Might & Magic: Heroes VI

Well here we are, at the sixth iteration of the turn based strategy RPG Heroes of Might & Magic (HoMM). This time, Black Hole Entertainment and Ubisoft have decided to make the series a bit more accessible, while still keeping the same aesthetic as the previous game. Ultimately, I found this latest rendition to be quite a lot like HoMM III, which - fans will no doubt agree - is arguably the best of the series.

Now I’m not saying Might & Magic: Heroes VI should take the throne, but I did find myself enjoying the way it played out a lot more than I did with HoMM IV and HoMM V. They've reeled it back in a bit, in terms of…well, everything.

 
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You now only need to manage and market 4 resources (wood, blue crystal, gold and ore), while spells and abilities are now learnt via a simple leveling system accompanied by learning special abilities from structures found on the map. Also, individual unit stacks can now be upgraded from a town center as well.

For those of you who are not familiar with the Heroes of Might & Magic series, it works like this; the game places you in control of a horseback riding hero, in a (usually) large world map. The Idea is to move your hero, explore the world, and gather resources / special items, capture resource mines and structures - such as garrisons or town centers - while building up your armies.

From captured town centers you can hire more heroes, build markets, town portals, and barracks to bolster your forces.

You move in turns, consuming movement points (which can be upgraded through various means). Once you have exhausted your movement, you end the day. Each campaign level - called an ‘adventure map’ - can be roamed as much as you want, consuming as many days (or months...) as you like, exploring and capturing towns.

However, this leads to one of the games slight drawbacks: if you spend too long looking around the map and letting days turn into months, you will find the map getting more and more difficult as the enemy gets stronger and builds their own forces with each week that goes by.

Might & Magic: Heroes VI can get a bit unbalanced if you try to explore or build your armies up over too long a period, as it forces you to try and complete each campaign level as quickly as possible or the enemy just becomes too strong and you cannot beat them…at all. I even found myself restarting the tutorial map twice due to trying to explore everything rather than follow objectives, which is almost an hour and a half worth of game play in itself.

Next is combat. If you move your hero onto an enemy, the game then switches to its next phase (as long as you have stacks of units with your hero, otherwise he/she dies outright). The game changes - from the exploring top-down, north-south view - to a top-down, 10x12 grid.

Again, it’s a turned based system. Each turn allows each unit stack to attack up to an amount derived from its various stats, etc. Combat ends when all your units are killed, which in turn, kills your hero.

So far, the game is your typical Heroes of Might & Magic game, so what’s actually new? Well, for one, there is a new Blood and Tears system which drives a more dynamic path in your heroes’ development. Basically there is a bar which can fill between two different paths - Blood or Tears. The more Blood abilities and spells you learn (and use), the more you advance down the Blood path - and vice versa.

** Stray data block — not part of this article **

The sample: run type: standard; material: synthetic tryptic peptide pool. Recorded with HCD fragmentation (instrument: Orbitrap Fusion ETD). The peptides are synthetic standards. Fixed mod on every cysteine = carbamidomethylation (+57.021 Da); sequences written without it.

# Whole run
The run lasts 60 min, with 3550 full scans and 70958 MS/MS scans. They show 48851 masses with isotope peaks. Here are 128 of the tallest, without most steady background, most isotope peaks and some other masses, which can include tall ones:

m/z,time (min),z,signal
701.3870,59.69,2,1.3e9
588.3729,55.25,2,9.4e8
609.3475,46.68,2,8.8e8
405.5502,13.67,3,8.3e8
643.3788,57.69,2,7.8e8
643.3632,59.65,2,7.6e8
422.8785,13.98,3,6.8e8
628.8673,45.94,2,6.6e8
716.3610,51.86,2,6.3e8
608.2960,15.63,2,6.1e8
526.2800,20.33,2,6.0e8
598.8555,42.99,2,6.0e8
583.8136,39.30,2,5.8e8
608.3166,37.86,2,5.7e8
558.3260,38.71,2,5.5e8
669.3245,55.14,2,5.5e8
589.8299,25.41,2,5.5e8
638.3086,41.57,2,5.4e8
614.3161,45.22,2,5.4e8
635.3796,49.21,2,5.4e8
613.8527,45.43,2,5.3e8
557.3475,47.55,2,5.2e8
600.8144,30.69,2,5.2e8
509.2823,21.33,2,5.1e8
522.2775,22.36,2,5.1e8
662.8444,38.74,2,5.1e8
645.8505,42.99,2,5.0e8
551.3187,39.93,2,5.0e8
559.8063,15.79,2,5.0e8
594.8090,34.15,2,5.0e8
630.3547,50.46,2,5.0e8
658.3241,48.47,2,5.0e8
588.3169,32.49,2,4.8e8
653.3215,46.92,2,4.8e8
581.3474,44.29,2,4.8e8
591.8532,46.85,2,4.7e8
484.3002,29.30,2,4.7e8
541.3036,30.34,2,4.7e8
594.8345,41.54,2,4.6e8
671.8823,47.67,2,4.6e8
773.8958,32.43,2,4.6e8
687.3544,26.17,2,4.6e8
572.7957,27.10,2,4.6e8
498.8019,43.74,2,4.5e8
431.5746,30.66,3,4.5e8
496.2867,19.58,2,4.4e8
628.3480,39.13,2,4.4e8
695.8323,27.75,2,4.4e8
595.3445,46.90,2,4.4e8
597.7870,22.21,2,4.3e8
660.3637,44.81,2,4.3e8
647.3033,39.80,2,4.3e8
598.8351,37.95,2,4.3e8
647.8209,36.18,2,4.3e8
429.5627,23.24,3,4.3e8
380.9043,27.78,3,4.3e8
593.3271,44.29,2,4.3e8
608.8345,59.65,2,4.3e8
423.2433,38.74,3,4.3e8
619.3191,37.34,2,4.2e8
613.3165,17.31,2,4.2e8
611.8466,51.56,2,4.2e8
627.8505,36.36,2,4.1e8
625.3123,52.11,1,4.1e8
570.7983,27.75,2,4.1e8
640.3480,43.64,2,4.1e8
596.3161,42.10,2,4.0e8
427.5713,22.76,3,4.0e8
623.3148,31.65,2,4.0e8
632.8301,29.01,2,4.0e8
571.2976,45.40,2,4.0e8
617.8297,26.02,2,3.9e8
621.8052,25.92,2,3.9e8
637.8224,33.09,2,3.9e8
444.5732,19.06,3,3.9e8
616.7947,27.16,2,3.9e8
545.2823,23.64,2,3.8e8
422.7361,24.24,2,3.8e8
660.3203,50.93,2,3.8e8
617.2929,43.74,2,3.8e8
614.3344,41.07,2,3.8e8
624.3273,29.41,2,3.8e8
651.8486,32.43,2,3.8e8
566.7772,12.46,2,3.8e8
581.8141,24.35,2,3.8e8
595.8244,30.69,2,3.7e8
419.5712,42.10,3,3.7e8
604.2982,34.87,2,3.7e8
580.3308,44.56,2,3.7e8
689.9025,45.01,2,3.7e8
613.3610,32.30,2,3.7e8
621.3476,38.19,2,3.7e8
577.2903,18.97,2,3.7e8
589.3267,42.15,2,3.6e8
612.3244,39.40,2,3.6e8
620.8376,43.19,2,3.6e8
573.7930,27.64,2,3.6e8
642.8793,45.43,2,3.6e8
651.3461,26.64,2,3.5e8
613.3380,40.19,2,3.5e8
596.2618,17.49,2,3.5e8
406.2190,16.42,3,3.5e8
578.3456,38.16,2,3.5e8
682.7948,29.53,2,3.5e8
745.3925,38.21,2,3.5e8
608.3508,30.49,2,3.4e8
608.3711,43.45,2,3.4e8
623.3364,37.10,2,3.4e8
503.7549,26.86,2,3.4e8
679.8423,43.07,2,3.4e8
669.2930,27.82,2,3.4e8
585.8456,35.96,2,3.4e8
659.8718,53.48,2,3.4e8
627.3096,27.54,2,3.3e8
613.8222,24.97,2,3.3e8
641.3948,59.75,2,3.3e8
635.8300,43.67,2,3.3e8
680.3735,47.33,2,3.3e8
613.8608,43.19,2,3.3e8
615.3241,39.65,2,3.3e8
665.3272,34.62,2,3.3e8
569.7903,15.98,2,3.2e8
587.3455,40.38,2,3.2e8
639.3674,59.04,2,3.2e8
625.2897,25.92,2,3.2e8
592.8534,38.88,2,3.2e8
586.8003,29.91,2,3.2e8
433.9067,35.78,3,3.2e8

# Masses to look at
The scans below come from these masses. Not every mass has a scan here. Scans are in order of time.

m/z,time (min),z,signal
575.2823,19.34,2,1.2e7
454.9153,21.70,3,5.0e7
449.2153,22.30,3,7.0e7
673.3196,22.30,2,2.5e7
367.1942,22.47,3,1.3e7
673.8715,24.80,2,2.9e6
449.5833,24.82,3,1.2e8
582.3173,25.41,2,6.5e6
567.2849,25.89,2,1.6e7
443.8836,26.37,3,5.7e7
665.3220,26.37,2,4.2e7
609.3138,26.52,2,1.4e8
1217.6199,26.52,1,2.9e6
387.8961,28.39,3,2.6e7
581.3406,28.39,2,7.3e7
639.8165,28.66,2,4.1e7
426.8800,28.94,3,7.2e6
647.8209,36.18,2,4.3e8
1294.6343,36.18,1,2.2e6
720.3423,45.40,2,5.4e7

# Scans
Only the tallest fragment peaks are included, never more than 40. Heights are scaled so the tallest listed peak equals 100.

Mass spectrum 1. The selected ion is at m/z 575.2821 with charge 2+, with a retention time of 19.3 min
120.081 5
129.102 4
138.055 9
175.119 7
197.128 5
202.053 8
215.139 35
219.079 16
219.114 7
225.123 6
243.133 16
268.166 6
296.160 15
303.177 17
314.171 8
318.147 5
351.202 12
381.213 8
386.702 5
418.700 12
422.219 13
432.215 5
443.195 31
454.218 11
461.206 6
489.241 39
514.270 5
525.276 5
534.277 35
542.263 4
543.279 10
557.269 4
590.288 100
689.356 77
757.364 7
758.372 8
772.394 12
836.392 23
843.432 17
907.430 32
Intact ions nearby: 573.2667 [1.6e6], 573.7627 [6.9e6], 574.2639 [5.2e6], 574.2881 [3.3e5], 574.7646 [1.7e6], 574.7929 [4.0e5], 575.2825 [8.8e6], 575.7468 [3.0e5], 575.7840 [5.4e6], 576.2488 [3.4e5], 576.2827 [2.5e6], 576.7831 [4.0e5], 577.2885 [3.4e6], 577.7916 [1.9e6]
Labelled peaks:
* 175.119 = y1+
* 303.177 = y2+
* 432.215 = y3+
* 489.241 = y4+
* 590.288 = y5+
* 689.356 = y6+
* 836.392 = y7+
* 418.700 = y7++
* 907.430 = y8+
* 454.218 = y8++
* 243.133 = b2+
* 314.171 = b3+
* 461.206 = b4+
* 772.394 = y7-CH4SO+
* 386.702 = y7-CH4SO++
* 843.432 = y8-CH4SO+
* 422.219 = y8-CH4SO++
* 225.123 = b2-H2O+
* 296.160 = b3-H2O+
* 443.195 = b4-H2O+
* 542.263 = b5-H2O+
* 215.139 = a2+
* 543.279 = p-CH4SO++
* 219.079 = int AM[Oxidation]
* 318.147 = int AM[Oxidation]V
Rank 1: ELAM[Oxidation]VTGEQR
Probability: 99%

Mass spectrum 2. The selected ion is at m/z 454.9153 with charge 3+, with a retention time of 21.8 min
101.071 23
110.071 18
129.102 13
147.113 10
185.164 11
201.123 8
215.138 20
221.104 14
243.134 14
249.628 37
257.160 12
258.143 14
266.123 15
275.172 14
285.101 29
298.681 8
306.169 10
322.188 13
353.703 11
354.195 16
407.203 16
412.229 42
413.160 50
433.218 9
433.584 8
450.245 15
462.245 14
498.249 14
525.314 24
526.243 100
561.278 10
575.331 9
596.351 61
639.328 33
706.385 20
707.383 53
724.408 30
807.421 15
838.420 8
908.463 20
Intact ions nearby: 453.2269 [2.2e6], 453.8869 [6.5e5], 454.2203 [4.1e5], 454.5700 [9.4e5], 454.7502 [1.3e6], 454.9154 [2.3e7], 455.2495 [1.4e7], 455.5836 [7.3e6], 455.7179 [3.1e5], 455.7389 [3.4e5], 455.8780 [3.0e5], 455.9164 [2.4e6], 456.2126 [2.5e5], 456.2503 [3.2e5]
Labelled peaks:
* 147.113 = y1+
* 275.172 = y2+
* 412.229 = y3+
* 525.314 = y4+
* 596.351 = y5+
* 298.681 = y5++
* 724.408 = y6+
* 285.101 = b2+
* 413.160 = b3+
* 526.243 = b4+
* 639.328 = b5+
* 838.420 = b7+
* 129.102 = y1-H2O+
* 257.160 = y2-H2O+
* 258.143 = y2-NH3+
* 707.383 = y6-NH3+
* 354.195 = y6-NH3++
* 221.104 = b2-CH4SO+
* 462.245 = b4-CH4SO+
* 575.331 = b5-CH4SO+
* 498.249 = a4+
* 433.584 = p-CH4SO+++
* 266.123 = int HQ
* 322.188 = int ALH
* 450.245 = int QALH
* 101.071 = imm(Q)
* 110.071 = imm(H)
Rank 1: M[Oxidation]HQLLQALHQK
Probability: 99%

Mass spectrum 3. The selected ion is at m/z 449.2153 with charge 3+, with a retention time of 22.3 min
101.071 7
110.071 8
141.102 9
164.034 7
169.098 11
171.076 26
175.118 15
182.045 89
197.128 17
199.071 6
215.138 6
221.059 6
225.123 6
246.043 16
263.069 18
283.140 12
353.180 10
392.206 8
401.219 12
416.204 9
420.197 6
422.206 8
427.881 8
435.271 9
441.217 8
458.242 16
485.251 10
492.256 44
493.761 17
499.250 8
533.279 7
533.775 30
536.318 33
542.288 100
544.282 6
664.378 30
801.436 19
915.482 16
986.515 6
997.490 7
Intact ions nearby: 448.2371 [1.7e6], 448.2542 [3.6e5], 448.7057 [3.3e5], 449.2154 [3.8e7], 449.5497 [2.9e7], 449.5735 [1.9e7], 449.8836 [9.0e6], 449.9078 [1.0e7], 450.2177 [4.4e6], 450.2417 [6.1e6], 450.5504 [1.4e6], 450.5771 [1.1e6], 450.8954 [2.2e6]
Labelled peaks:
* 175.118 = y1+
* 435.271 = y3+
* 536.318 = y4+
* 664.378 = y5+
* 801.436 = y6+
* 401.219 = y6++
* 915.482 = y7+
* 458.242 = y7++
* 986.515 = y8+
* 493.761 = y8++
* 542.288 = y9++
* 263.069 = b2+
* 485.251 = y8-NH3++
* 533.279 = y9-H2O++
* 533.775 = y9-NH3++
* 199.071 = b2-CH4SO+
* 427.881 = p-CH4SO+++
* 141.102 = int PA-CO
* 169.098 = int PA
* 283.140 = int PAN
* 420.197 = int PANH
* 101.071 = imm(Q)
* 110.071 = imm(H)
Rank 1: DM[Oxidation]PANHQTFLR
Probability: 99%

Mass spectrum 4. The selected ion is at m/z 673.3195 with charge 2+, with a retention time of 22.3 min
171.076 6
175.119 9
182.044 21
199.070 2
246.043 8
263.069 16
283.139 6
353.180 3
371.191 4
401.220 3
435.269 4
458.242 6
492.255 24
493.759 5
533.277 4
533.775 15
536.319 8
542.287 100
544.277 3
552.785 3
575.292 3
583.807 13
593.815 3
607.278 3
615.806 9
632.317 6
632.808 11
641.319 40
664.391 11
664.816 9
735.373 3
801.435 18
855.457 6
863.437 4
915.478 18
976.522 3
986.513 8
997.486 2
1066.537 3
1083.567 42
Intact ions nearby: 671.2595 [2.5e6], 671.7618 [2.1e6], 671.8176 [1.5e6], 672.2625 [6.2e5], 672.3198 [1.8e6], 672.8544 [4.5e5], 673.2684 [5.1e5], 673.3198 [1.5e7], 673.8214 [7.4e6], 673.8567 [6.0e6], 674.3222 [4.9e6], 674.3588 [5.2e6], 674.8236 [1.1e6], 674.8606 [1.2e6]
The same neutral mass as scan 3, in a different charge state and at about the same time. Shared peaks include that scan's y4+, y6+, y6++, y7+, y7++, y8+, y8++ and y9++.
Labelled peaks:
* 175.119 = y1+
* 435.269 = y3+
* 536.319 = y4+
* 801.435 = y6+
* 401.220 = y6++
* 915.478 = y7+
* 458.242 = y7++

Having more points down one particular path gives you special options further down the line in the campaign, making your choices twofold in impact. For example, if I have enough Blood points (over Tears), I might be able to execute an enemy hero - where a player who advanced down the Tears path might choose to exile them instead. This then leads on to later in the story, where the flow-on effects of your choices will be brought to bear in ways that we won't reveal for fear of ruining the story.

The system definitely offers refreshing changes to the series, rather than just going through the motions of the campaign.

The units do all the wet-work in Might & Magic: Heroes VI, while the leading hero sits safely back using their buffs, abilities, and spells. You learn more of these as you gain experience from battles, and the skill tree you get to choose them from is huge. Like previous titles, you can give your heroes an abundance of abilities and spells, but here in Heroes VI it's mind-boggling how many options you have.

Continue reading on page 2.




 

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Comments Comments (1)

 
Ultrascorch
Posted by Ultrascorch
On Saturday 22 Oct 2011 9:46 PM
1
It bears mentioning that Ubisoft's DRM is a classic example of how bad it can get. (I love the game BTW, just struggling with this terrible DRM).

I'm typing this while waiting for my MMH6 to 'sync' my savegames to the Conflux (what Ubisoft calls their DRM) for the fifth or so time. The game is fun, but getting booted straight out of the game every time the net even stutters, let alone disconnects, is absolutely unforgivable. Who designed this?? Clearly somebody with a perfect internet connection and total faith in Ubisoft's servers' ability to stay stable 100% of the time.

A lot of reviews of this product highly criticize this abortion of a DRM, and rightly so. There is no fathomable reason why being online should force my savegames to save to Ubi servers, and no reason why I should need to be online to use the blatantly single-player content that it unlocks. It is a poor excuse for DRM and Ubi is getting what it deserves in all the criticism it's getting for it.

Overall, this game doesn't deserve to be essentially ruined by this horrible DRM, and I feel for the developers.